Change in Employee Compensation to recommend 3% raise for state employees

By Ruth Brown, Idaho Reports 

The Change in Employee Compensation Committee reached an agreement Tuesday on how state employees will be compensated next year.

Rep. Scott Syme, R-Caldwell, proposed offering a 3% salary structure raise and up to a $1.25 per hour merit raise. 

The compensation schedule would be shifted upwards by 3% at all pay grades, with the exception of “pay grade D” where the minimum shall stay at $7.25, the state minimum wage. 

The recommendation also offers a merit raise of up to $1.25 per hour for permanent employees. Syme’s motion also recommends giving agency heads the authority to use any unused funds for retention and recruitment.

Syme wanted to focus on the retention of low-level employees, making note that if the committee went with a 3% merit raise for everyone, that 3% is a lot more if an employee is already making $100,000 a year, compared to a person making $12 an hour.

Syme’s motion passed in a 6-4 vote.

Sen. Jeff Agenbroad, R-Nampa, voted against Syme’s motion. He said he feared it would tie the hands of state agency directors.

“My concern with the motion is that with the fixed dollar amount we create compression between the pay structures and at least from my history, compression can become difficult to deal with and can hurt morale,” Agenbroad said. 

Committee members also expressed concern about the current inflation rate and keeping state employees whole, but also not raising pay so much that they would later be forced to reduce salary.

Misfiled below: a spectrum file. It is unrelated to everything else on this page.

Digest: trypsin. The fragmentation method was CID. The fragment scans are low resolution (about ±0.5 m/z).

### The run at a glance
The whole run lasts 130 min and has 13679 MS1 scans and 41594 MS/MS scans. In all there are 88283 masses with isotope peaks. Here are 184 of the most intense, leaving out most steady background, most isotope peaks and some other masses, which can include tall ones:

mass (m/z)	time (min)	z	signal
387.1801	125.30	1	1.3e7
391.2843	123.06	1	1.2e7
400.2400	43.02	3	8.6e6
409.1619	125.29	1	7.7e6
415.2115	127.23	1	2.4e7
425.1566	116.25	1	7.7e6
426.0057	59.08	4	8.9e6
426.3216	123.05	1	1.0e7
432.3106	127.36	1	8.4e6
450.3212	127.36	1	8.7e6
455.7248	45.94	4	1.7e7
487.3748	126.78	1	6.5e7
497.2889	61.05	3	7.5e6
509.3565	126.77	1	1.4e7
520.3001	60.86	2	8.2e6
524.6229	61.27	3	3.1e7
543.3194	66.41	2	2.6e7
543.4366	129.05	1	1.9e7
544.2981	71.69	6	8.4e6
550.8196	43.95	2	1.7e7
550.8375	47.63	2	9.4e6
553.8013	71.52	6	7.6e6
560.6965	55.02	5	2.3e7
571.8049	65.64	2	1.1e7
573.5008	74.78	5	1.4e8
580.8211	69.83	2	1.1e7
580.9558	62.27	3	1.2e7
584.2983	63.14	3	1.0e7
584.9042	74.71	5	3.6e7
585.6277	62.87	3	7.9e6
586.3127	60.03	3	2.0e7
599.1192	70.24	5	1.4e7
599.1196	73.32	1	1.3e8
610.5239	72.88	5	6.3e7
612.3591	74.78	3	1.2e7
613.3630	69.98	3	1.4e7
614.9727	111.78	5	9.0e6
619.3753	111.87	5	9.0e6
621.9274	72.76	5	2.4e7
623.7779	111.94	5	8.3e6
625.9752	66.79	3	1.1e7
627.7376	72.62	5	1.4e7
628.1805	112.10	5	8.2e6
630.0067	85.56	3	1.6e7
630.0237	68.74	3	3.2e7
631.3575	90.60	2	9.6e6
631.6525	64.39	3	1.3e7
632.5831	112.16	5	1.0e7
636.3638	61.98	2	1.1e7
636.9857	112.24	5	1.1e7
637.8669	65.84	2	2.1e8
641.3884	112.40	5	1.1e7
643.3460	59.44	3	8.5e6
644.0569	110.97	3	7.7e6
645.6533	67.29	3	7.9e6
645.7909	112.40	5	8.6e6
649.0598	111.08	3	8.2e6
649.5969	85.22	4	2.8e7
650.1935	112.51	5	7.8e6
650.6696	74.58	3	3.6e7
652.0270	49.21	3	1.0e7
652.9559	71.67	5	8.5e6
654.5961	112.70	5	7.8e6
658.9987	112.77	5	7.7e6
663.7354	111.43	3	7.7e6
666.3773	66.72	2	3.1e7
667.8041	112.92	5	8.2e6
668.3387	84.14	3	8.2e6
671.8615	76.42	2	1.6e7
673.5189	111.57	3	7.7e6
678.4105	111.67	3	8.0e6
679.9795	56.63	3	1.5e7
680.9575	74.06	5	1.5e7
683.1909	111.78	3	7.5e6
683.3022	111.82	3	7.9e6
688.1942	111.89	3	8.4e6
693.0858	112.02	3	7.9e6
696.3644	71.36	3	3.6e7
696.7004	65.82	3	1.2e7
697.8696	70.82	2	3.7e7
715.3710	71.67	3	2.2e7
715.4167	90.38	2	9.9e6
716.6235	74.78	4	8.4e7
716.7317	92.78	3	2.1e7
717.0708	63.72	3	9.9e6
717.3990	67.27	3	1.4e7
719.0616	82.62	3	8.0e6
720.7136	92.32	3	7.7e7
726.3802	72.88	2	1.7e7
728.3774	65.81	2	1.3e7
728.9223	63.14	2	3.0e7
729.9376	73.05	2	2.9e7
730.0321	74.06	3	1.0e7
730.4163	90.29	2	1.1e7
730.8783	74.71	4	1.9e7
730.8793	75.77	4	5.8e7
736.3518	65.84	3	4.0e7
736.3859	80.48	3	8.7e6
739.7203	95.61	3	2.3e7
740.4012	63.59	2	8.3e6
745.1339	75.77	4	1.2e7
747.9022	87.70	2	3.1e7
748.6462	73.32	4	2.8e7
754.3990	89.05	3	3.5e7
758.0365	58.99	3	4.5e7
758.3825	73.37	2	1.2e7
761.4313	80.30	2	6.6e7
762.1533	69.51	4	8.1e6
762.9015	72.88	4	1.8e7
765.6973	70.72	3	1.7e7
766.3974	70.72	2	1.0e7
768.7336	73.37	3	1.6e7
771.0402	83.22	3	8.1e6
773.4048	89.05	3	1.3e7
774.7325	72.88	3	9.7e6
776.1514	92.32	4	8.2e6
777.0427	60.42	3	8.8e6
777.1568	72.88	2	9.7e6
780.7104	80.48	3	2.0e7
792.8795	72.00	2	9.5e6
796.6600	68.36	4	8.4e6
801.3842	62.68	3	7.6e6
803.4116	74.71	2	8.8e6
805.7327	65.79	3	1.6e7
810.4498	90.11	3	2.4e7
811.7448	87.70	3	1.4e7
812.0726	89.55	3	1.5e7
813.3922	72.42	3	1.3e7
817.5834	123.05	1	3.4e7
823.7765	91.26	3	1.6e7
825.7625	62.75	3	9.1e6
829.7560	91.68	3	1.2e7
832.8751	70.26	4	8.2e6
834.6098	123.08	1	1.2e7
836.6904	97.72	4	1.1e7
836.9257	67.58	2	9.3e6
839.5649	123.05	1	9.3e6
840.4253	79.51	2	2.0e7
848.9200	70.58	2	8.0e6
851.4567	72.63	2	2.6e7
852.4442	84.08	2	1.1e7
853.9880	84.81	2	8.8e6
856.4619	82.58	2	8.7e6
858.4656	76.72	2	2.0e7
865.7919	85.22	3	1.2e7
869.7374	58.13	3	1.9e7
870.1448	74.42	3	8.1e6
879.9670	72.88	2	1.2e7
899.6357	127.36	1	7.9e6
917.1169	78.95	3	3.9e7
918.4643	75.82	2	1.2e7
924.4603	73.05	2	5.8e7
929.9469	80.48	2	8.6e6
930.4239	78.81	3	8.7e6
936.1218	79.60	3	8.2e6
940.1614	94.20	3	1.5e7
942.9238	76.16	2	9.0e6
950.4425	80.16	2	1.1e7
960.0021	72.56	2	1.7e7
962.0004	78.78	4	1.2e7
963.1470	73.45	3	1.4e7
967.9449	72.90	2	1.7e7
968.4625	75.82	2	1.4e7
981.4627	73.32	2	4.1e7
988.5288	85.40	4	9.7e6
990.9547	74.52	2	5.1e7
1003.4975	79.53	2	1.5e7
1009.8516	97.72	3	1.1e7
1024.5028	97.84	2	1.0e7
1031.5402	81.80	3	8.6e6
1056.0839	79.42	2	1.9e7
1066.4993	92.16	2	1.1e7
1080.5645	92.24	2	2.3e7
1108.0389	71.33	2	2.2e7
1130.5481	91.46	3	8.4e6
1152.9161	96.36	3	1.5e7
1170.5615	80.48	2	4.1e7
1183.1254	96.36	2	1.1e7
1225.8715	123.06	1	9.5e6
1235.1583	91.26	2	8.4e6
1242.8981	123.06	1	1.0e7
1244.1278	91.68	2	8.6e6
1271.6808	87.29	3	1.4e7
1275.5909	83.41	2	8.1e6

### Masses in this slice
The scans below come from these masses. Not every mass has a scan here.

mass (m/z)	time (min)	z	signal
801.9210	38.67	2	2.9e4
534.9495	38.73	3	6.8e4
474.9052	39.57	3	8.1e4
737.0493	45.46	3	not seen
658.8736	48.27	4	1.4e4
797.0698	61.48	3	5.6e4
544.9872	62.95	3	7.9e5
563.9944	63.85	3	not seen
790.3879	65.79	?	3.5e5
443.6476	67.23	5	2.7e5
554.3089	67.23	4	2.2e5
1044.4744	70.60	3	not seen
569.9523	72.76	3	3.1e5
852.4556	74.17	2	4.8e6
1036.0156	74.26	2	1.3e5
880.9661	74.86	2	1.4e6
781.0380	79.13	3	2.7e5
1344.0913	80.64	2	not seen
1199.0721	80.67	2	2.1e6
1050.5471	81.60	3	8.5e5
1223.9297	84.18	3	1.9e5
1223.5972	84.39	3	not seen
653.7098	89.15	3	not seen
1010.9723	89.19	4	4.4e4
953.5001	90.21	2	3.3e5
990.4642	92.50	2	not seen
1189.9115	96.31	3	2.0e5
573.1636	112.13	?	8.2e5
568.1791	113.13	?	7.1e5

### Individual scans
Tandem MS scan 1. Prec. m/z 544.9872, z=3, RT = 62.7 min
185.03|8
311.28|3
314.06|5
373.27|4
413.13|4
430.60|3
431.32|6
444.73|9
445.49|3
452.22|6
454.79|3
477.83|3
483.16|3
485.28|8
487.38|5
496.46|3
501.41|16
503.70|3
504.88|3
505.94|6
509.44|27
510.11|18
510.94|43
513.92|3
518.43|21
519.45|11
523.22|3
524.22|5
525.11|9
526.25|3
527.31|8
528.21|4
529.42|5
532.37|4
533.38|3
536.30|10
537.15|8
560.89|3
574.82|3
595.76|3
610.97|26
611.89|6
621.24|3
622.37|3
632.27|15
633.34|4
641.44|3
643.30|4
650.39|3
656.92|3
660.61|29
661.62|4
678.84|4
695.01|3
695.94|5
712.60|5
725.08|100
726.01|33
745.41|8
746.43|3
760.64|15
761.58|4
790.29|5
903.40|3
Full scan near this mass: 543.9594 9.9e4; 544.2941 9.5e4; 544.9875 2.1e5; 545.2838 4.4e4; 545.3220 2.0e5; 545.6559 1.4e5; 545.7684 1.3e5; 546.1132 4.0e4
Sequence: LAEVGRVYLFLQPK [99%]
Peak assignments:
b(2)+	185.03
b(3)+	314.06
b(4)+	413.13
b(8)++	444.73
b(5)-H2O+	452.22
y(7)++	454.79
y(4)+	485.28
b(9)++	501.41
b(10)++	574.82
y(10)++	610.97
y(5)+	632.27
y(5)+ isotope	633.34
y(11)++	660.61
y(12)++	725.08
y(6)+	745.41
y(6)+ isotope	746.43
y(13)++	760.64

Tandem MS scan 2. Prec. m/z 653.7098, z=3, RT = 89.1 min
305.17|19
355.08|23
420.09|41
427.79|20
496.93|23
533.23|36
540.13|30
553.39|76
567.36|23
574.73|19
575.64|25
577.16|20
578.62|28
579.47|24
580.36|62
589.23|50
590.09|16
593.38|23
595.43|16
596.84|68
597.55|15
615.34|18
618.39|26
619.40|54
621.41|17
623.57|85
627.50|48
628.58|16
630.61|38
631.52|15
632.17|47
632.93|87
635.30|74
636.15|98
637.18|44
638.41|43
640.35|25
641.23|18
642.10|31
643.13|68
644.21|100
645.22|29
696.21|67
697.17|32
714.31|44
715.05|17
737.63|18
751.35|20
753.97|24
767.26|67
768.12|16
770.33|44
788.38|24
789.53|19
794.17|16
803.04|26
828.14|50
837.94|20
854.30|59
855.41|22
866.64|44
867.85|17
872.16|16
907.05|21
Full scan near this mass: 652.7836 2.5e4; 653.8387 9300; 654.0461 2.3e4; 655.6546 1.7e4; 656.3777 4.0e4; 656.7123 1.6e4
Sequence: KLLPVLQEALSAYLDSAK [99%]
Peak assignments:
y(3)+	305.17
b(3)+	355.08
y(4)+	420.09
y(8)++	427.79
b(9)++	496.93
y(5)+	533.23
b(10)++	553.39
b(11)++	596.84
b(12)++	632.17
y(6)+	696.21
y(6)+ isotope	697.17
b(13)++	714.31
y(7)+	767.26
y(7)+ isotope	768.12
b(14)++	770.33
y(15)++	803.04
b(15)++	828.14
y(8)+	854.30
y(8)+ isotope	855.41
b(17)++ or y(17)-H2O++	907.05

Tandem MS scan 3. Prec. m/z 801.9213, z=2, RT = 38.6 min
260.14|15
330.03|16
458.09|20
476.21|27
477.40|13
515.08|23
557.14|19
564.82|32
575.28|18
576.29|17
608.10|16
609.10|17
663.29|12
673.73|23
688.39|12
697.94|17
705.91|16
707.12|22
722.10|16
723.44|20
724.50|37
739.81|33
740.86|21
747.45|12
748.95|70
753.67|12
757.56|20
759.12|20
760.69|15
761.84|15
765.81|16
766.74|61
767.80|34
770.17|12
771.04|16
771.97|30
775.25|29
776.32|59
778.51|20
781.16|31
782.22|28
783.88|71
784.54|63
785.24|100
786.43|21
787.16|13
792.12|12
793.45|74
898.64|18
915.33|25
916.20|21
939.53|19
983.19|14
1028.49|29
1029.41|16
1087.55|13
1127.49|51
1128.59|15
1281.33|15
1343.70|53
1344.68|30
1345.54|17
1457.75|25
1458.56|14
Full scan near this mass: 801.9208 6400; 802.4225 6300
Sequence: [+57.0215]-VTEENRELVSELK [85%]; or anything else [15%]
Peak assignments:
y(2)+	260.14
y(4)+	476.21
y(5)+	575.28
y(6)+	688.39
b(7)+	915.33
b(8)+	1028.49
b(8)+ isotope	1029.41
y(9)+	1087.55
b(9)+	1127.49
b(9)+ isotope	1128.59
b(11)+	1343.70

Sen. Jim Guthrie, R-McCammon, suggested following Gov. Brad Little’s recommendation, which was a 2% overall raise and a 3% merit raise. Guthrie’s motion failed in a 5-5 tie vote. 

The CEC recommendation will now go before the Joint Finance Appropriation Committee for review.

Editor’s note: Idaho Public Television is an agency of the State of Idaho. Idaho Reports employees are state employees and would be subject to any adopted change in pay.


<strong>Ruth Brown</strong> | Producer
Ruth Brown | Producer

Ruth Brown grew up in South Dakota and her first job out of college was covering the South Dakota Legislature. She’s since moved on to Idaho lawmakers. Brown spent 10 years working in print journalism, including newspapers such as the Idaho Statesman and Idaho Press, where she’s covered everything from the correctional system to health care issues. She joined Idaho Reports in 2021 and looks forward to telling stories about how state policy can impact the lives of regular Idahoans.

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